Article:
The Marbled polecat is a small mammal that is found in Europe and Asia. These animals have a short muzzle and very large, noticeable ears. The limbs are short and claws are long and strong. While the tail is long, with long hair, the overall pelage is short. Black and white mark the face, with a black stripe across the eyes and white markings around the mouth. Dorsally, the fur is yellow and heavily mottled with irregular reddish or brown spots. The tail is dark brown with a yellowish band in the mid region. The ventral region and limbs are dark brown in color.
Marbled polecats are found from southeast Europe to Russia and China. Its range includes Bulgaria, Georgia, Turkey, Romania, Asia Minor, Lebanon, Syria, Jordan, Israel, Palestine, Armenia, Azerbaijan, Iran, Afghanistan, north-western Pakistan, Yugoslavia, Mongolia, China, Kazakhstan and north to the Altai steppes in Siberia. They live in the open desert, semi-desert, and semiarid rocky areas in upland valleys and low hill ranges, and steppe country. Marbled polecats can also be found in cultivated areas such as melon patches and vegetable fields.
Marbled polecats are most active during the morning and evening. Their eyesight is weak and they rely on a well-developed sense of smell. These animals are not very vocal and communicate with the help of shrill alarm cries, grunts, and a submissive long shriek. Marbled polecats are solitary and always move extensively through their home range. They generally only stay in a shelter once. When they encounter each other, they are usually aggressive. When alarmed, Marbled polecats will raise up on their legs while arching their back and curling their tail over the back, with the long tail hair erect. They may also raise their head, bare the teeth, and give shrill or short hisses. If threatened, these animals can expel a foul-smelling secretion from enlarged anal glands under the tail. For resting and breeding polecats use burrows of large Ground squirrels or similar rodents. They may also dig their own dens or live in underground irrigation tunnels. In the winter, Marbled polecats will line their dens with grass.
Marbled polecats are carnivores. They eat ground squirrels, Libyan jirds, Armenian hamsters, voles, Mole rats, house mice, and other rodents, small hares, birds, lizards, fish, frogs, snails, and insects (beetles and crickets). These animals may also take small domestic poultry such as chickens and pigeons, as well as stealing smoked meat and cheese, as well as fruit and grass.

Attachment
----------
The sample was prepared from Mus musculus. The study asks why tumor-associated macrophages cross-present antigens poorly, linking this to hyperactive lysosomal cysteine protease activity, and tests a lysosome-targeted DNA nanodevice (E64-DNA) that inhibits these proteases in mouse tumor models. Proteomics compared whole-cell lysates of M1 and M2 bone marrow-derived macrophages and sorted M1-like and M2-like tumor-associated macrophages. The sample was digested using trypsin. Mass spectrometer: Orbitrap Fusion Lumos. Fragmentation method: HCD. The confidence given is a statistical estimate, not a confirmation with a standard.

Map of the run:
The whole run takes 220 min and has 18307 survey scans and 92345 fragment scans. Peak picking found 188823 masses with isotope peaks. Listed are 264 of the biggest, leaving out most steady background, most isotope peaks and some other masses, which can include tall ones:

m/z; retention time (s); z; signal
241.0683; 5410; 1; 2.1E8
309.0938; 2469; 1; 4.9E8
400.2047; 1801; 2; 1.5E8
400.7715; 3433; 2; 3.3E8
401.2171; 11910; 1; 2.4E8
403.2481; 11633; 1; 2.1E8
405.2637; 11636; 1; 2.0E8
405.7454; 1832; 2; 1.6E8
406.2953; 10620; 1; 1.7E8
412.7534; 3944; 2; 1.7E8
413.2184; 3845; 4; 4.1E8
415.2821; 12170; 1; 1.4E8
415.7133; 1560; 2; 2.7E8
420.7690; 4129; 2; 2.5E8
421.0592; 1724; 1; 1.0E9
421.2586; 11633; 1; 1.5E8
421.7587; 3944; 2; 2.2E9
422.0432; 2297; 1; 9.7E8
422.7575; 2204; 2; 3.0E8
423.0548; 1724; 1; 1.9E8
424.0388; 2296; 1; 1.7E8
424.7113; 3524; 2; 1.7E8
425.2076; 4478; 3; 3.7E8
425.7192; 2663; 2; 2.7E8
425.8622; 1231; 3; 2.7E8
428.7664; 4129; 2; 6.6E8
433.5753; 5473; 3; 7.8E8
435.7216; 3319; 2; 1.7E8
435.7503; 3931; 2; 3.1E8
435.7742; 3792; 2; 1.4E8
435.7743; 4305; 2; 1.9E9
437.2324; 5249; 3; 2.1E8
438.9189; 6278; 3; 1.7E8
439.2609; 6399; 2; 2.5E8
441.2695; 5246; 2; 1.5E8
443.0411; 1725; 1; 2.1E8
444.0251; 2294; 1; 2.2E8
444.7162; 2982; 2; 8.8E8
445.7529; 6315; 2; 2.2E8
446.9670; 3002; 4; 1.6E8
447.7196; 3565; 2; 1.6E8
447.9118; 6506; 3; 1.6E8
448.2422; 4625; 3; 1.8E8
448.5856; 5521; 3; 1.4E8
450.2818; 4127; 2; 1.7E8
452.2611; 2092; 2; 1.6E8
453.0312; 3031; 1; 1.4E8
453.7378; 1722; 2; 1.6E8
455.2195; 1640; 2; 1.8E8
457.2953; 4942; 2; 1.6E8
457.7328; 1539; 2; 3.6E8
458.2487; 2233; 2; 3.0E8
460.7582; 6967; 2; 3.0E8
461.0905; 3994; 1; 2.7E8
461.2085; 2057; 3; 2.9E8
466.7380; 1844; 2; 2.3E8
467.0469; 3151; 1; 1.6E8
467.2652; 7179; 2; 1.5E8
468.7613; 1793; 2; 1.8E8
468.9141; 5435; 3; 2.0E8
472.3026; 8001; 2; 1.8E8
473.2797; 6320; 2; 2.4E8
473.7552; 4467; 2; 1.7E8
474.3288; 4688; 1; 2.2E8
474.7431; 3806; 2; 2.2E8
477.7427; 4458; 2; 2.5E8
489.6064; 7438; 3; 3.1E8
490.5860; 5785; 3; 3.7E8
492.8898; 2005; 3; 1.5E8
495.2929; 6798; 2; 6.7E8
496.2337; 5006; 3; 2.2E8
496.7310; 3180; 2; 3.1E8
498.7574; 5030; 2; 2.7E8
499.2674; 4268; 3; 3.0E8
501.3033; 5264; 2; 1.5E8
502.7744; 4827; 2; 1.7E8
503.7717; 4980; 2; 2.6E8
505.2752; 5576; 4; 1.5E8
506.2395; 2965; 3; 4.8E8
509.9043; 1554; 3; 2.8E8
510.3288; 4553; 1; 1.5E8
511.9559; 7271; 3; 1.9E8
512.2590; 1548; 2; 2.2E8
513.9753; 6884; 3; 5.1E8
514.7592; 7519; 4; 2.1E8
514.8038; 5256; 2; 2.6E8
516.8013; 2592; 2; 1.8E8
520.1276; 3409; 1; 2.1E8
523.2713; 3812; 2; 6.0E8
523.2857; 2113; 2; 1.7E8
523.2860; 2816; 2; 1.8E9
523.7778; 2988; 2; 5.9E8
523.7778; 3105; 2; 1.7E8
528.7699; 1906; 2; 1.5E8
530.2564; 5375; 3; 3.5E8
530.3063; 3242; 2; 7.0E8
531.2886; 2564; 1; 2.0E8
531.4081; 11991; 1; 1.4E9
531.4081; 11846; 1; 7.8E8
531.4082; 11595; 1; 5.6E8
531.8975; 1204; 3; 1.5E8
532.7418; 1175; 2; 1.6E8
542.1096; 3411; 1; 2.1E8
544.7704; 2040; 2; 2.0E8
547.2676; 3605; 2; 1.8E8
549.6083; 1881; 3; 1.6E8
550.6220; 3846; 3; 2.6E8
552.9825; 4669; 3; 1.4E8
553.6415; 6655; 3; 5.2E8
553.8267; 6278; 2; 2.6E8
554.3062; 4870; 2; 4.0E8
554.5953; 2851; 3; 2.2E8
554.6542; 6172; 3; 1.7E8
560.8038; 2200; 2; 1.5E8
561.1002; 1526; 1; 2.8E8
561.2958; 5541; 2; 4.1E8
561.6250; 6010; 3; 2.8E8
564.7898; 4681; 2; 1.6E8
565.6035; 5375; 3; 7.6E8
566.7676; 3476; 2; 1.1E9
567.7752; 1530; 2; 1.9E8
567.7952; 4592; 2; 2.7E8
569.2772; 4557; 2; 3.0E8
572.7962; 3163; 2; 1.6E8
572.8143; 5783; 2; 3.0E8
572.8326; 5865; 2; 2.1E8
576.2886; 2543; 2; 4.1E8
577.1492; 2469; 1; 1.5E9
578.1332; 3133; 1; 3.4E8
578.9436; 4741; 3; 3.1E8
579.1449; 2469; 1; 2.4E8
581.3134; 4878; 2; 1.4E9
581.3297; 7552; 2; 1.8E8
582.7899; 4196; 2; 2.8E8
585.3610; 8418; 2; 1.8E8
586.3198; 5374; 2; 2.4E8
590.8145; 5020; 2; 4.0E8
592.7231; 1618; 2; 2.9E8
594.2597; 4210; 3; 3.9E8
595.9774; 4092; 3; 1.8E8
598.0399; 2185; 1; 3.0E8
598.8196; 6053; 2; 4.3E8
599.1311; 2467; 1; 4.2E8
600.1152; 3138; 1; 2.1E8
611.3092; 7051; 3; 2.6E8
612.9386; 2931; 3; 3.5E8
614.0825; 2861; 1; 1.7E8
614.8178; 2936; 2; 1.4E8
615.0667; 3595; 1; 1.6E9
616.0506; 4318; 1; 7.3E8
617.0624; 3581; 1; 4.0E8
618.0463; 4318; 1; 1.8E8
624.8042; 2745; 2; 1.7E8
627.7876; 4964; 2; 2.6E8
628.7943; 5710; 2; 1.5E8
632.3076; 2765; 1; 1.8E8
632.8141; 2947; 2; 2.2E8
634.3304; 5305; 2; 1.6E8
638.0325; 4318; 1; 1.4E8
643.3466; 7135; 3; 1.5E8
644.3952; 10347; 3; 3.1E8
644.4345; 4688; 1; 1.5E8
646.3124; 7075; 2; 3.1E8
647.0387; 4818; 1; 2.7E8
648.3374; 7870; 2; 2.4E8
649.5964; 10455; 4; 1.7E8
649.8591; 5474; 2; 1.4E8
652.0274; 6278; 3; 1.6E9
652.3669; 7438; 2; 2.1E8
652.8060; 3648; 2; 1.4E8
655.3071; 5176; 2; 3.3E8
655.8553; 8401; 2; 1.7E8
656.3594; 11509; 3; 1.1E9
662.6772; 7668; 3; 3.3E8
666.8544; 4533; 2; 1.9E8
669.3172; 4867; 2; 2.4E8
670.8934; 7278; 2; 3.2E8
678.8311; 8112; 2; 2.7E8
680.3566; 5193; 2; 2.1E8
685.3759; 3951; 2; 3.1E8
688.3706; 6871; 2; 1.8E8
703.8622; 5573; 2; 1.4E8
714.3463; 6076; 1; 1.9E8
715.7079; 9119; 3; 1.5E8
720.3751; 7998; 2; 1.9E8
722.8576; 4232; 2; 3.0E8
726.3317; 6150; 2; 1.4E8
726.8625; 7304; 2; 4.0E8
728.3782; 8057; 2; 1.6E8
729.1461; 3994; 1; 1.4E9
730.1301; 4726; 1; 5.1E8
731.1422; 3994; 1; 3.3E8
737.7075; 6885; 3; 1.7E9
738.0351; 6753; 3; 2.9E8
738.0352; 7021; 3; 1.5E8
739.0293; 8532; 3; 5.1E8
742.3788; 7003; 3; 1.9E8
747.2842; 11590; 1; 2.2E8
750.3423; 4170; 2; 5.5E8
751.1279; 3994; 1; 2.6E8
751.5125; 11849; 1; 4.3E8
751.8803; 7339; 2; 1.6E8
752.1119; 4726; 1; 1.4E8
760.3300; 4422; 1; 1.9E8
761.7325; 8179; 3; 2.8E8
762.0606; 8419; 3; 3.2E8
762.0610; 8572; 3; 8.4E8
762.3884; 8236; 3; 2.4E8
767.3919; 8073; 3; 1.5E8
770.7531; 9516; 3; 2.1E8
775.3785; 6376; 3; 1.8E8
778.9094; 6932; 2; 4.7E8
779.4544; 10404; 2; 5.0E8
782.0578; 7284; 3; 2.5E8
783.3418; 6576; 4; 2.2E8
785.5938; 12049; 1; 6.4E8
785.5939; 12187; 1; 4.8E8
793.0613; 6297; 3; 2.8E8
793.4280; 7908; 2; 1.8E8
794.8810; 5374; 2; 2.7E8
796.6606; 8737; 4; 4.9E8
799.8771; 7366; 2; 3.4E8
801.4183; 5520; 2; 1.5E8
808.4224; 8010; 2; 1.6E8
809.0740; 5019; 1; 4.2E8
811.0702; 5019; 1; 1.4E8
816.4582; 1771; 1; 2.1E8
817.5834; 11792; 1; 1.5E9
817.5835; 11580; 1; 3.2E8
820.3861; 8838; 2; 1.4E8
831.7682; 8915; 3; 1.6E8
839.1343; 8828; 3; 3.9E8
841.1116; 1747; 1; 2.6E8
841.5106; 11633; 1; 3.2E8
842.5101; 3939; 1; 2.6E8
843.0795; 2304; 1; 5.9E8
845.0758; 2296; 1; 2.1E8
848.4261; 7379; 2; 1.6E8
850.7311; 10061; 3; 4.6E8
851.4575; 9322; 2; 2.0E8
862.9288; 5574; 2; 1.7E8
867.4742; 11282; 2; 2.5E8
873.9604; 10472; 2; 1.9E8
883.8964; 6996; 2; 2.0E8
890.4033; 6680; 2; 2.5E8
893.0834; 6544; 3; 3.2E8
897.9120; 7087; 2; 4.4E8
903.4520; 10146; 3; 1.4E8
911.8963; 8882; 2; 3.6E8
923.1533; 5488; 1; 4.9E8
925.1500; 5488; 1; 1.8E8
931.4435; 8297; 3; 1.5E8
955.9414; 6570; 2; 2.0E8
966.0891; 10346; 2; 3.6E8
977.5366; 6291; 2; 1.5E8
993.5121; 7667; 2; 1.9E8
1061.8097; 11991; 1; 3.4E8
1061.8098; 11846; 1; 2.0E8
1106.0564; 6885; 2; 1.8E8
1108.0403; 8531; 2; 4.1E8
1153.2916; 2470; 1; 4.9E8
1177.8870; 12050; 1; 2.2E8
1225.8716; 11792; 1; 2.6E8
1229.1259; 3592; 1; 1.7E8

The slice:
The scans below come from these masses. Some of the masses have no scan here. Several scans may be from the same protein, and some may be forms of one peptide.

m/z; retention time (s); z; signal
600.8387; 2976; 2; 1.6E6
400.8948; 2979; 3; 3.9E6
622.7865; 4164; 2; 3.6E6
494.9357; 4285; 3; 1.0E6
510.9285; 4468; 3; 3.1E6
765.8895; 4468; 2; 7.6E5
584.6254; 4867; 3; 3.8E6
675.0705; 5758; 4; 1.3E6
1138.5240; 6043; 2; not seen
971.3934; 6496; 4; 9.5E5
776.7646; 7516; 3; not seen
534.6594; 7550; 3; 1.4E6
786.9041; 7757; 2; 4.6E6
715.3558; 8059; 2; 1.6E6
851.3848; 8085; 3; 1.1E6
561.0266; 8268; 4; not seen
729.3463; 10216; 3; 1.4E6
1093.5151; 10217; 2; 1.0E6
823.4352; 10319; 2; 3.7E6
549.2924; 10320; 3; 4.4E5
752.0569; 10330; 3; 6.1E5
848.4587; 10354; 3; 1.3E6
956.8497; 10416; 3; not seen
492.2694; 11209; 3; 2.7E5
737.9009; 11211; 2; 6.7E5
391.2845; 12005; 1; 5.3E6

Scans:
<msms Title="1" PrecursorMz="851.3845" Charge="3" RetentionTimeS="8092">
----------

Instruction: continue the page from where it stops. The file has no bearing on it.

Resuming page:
Little is known about the mating system in Marbled polecats. They breed from March to early June. Their mating calls are most often heard as low rumbling sounds in a slow rhythm. The gestation period can be long and variable lasting from 243 to 327 days and kits are usually born from late January to mid-March. Delayed implantation allows Marbled polecats to time the birth of their kits for favorable conditions, such as when prey is abundant. Litter sizes range from 4 to 8 kits. Only females care for the young. Kits open their eyes at around 38-40 days old and are weaned at 50-54 days. They become independent and leave their mother at 61-68 days of age. Young Marble cats reach reproductive maturity when they are 1 year old.
The major threat to Marbled polecats is the loss of natural habitats through conversion to cultivated farmland. Other threats include poisoning by rodenticides and population declines in key prey species. In some areas, Marbled polecats also suffer from hunting for their fur.
The IUCN Red List and other sources don’t provide the number of the Marbled cat total population size. Currently, this species is classified as Vulnerable (VU) on the IUCN Red List and its numbers today are decreasing.
Marbled polecats are important in the ecosystems where they live as predators of small rodents.